Worse still, extra weight and lack of exercise can lead to cardiovascular disease and diabetes, not to mention a lowered immune system so you’re more susceptible to those common aches, pains and cold and flu bugs that are making the rounds.
So if losing weight or exercising more is on your agenda, make a resolution for 2015. It’s difficult to make sweeping lifestyle changes to achieve big goals, so start small and mark your successes along the way.
Achievement has been linked to making gradual changes. If you make small tweaks to your diet, for example, this will lead you to healthier eating overall. Instead of telling your wife you’re going to drop 20 pounds, let her know you’re going to start eating more vegetables and walking once a week for a good half-hour. Use a calendar to mark your walking days and every time you have an extra serving of vegetables. Give yourself a gold star and a movie night out when you’ve lost your first five pounds. Rewards are motivating!
Enlisting the help of a friend or loved one is great for encouragement and support. You need someone to be on your team, cheering you on. She might tone up and drop a few pounds herself, if she joins your plan.
Plus, avoid things that might tempt you to sabotage your makeover plan. Get rid of all the junk food in your cupboards. Toss out those coupons for fast food on your fridge. All those unnecessary temptations only get in the way.
Another tip is to consult a registered dietitian to discuss your eating habits and how you could make further small adjustments and substitutions.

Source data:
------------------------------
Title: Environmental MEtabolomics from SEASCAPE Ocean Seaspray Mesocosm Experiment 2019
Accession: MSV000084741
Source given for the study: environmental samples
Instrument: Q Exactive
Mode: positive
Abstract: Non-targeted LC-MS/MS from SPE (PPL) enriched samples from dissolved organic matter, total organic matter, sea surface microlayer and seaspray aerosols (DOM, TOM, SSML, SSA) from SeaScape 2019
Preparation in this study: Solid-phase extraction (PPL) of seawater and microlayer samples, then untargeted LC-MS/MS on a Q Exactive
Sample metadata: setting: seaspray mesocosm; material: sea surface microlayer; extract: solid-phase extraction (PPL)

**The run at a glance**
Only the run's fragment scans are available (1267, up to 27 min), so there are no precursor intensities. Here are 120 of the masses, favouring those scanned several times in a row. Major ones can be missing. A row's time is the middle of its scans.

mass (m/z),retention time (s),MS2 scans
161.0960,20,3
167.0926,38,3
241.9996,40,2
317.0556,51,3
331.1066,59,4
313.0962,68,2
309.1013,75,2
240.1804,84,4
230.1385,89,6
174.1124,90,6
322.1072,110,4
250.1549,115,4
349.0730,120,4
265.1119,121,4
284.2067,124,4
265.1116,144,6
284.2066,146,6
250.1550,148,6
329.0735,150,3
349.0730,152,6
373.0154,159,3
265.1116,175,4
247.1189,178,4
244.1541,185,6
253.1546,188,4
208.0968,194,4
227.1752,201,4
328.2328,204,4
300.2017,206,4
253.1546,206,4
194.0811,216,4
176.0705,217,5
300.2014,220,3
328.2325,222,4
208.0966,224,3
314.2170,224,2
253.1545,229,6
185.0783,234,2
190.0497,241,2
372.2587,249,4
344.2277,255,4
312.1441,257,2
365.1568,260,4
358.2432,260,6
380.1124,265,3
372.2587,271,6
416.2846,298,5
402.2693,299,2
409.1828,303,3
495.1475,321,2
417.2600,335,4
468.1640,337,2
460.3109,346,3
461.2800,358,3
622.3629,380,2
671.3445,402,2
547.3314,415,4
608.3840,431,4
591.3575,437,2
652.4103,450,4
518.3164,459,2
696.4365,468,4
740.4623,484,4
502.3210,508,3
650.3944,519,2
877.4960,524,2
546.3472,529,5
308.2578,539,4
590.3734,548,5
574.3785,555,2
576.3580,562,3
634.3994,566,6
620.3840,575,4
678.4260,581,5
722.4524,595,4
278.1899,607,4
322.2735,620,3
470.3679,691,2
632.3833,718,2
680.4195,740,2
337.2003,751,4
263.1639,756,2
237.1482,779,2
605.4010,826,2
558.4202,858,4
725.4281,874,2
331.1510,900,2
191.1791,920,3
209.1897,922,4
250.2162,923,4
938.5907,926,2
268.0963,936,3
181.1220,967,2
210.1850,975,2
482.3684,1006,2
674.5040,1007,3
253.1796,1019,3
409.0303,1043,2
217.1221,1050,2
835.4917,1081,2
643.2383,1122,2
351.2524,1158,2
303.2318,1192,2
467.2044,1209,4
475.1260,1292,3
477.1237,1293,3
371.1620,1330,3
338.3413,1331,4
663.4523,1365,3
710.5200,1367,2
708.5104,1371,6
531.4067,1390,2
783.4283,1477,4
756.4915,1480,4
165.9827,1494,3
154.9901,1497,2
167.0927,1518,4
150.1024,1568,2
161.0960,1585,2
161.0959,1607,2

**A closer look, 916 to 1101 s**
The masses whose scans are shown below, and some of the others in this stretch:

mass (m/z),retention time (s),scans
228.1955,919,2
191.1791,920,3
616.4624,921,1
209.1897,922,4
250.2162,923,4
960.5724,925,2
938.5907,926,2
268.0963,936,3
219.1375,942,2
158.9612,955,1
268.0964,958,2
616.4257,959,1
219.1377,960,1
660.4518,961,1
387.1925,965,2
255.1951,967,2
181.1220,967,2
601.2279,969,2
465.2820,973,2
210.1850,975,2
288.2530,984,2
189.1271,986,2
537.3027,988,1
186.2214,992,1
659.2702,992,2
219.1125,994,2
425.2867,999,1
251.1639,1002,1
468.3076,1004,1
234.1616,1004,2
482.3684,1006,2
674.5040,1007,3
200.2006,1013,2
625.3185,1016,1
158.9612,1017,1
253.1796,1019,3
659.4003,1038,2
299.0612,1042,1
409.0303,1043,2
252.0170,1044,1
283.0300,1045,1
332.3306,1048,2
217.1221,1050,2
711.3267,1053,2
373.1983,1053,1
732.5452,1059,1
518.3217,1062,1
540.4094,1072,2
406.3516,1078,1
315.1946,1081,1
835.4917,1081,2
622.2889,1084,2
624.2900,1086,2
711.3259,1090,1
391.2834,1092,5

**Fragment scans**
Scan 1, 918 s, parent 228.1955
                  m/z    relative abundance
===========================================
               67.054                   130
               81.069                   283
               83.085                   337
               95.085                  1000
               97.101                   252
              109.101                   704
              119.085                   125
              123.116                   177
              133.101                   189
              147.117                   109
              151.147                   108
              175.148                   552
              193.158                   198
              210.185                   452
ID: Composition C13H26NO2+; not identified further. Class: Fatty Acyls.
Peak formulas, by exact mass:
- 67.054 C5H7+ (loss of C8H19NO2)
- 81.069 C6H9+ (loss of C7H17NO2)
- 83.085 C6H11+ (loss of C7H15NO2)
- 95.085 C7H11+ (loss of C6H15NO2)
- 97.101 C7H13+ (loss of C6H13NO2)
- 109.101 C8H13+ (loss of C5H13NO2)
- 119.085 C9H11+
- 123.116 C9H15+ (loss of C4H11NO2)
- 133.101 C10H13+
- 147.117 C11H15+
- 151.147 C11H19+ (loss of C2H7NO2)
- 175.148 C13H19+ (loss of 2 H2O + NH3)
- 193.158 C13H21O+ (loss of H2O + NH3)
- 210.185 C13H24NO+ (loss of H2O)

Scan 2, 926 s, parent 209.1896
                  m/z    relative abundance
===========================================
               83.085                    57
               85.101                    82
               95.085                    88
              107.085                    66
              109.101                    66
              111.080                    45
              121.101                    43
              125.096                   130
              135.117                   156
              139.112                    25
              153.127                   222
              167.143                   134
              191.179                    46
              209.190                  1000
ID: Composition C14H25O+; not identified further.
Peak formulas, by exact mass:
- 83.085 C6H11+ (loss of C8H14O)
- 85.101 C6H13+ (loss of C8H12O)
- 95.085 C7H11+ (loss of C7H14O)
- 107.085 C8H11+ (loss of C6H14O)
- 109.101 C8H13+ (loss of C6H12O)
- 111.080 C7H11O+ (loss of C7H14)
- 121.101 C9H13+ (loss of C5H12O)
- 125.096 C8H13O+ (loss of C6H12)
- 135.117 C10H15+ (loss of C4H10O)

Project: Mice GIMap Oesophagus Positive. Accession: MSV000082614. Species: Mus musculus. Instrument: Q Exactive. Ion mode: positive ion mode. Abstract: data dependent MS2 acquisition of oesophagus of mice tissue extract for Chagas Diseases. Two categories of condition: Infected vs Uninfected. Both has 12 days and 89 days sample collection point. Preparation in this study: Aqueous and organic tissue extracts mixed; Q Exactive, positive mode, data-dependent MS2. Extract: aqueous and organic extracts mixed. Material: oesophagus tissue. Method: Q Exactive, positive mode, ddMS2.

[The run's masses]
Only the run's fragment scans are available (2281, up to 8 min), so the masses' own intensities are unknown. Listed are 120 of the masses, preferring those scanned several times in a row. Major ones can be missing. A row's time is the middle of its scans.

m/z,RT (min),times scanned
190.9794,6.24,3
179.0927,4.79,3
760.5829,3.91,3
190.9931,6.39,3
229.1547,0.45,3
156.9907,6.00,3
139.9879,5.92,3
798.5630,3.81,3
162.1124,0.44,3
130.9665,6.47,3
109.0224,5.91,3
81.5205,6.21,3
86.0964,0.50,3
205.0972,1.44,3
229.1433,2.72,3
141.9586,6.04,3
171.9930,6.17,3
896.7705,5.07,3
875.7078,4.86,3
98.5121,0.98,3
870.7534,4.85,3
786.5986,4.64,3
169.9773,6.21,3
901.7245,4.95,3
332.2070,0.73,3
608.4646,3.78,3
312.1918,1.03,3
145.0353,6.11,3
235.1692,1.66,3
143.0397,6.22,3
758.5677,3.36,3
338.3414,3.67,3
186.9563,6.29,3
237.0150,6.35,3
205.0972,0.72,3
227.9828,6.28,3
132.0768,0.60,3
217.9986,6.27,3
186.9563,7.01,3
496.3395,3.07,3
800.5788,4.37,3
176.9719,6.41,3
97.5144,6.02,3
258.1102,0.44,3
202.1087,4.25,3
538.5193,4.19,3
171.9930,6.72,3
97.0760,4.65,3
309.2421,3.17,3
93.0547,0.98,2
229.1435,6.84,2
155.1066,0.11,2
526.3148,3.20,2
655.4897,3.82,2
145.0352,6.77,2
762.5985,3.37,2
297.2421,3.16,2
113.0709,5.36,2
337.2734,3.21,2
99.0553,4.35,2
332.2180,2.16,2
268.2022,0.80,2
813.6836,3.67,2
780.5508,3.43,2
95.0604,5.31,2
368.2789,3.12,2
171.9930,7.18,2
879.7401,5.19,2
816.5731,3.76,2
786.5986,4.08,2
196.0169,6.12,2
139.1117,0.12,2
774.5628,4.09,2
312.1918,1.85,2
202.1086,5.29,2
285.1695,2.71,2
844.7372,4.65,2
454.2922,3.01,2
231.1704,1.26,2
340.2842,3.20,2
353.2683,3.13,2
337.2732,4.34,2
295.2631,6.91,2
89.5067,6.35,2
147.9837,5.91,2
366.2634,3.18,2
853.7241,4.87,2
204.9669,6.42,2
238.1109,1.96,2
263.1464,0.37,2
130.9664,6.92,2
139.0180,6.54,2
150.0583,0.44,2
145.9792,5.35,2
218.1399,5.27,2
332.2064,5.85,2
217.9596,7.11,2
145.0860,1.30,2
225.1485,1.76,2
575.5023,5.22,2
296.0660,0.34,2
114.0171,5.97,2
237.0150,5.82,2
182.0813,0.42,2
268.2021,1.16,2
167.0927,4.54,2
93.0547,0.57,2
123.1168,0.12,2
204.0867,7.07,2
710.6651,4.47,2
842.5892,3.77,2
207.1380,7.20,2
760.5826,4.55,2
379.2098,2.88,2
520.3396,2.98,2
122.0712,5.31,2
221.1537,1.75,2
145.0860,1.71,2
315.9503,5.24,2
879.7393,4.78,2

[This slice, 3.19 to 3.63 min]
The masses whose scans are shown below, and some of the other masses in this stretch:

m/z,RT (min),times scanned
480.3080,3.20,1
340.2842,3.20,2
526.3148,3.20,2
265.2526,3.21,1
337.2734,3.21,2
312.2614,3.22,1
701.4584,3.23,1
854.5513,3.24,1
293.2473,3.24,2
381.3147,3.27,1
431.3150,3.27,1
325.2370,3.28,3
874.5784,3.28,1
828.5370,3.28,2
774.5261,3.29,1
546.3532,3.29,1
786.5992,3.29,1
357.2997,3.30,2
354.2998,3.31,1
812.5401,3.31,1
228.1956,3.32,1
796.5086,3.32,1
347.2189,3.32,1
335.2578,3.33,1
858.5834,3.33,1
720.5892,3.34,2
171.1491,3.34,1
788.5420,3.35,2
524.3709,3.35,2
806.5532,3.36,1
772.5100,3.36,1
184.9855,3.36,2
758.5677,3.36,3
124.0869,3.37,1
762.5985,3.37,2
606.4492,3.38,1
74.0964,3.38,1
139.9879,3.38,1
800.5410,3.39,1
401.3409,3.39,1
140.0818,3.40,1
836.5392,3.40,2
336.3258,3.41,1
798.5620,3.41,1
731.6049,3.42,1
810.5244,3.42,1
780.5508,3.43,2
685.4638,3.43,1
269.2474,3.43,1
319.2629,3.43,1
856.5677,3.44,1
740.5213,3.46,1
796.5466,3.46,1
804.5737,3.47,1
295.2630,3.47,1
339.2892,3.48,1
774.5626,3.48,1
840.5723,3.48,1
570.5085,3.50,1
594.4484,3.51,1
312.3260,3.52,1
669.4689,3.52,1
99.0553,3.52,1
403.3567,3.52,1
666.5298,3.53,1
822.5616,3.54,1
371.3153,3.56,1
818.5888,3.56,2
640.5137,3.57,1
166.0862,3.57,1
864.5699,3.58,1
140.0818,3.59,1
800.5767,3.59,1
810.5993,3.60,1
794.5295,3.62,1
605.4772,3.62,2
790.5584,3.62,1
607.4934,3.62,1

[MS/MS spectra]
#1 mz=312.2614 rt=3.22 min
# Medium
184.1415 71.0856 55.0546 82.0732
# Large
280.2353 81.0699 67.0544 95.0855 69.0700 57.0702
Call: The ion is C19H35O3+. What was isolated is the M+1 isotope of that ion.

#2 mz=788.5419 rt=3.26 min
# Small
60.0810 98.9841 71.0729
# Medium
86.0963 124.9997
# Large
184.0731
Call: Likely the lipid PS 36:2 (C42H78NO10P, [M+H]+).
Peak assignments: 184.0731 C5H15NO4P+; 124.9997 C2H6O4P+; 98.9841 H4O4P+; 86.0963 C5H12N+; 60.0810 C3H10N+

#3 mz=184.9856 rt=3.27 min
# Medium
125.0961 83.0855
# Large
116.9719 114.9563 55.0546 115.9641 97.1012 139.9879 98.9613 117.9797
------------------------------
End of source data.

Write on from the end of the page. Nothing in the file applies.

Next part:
After a few weeks, increase your walking frequency to three times a week, and add a salad with lean protein like chicken or cottage cheese for lunch to your daily diet.
Those gradual changes add up to long-term success. Check your weight each month and reward yourself with a nice dinner out or something special to celebrate those achievements toward a larger goal.
Depending on the habit, it may take months for change to take hold. That’s because our brains are designed to take shortcuts, so as many of our behaviors as possible become automatic. Habits are meant to be difficult to change.
But if you start seeing results from healthier eating and exercise, for example, you will certainly feel more motivated to continue. Your mindset and attitudes for success make the difference.
The tough part is our short-term urges and desires can trump our long-term plans. If you’ve sworn off sugar and find yourself diving into the cookie jar by January 5, you’re not going to retrain your taste buds any time soon.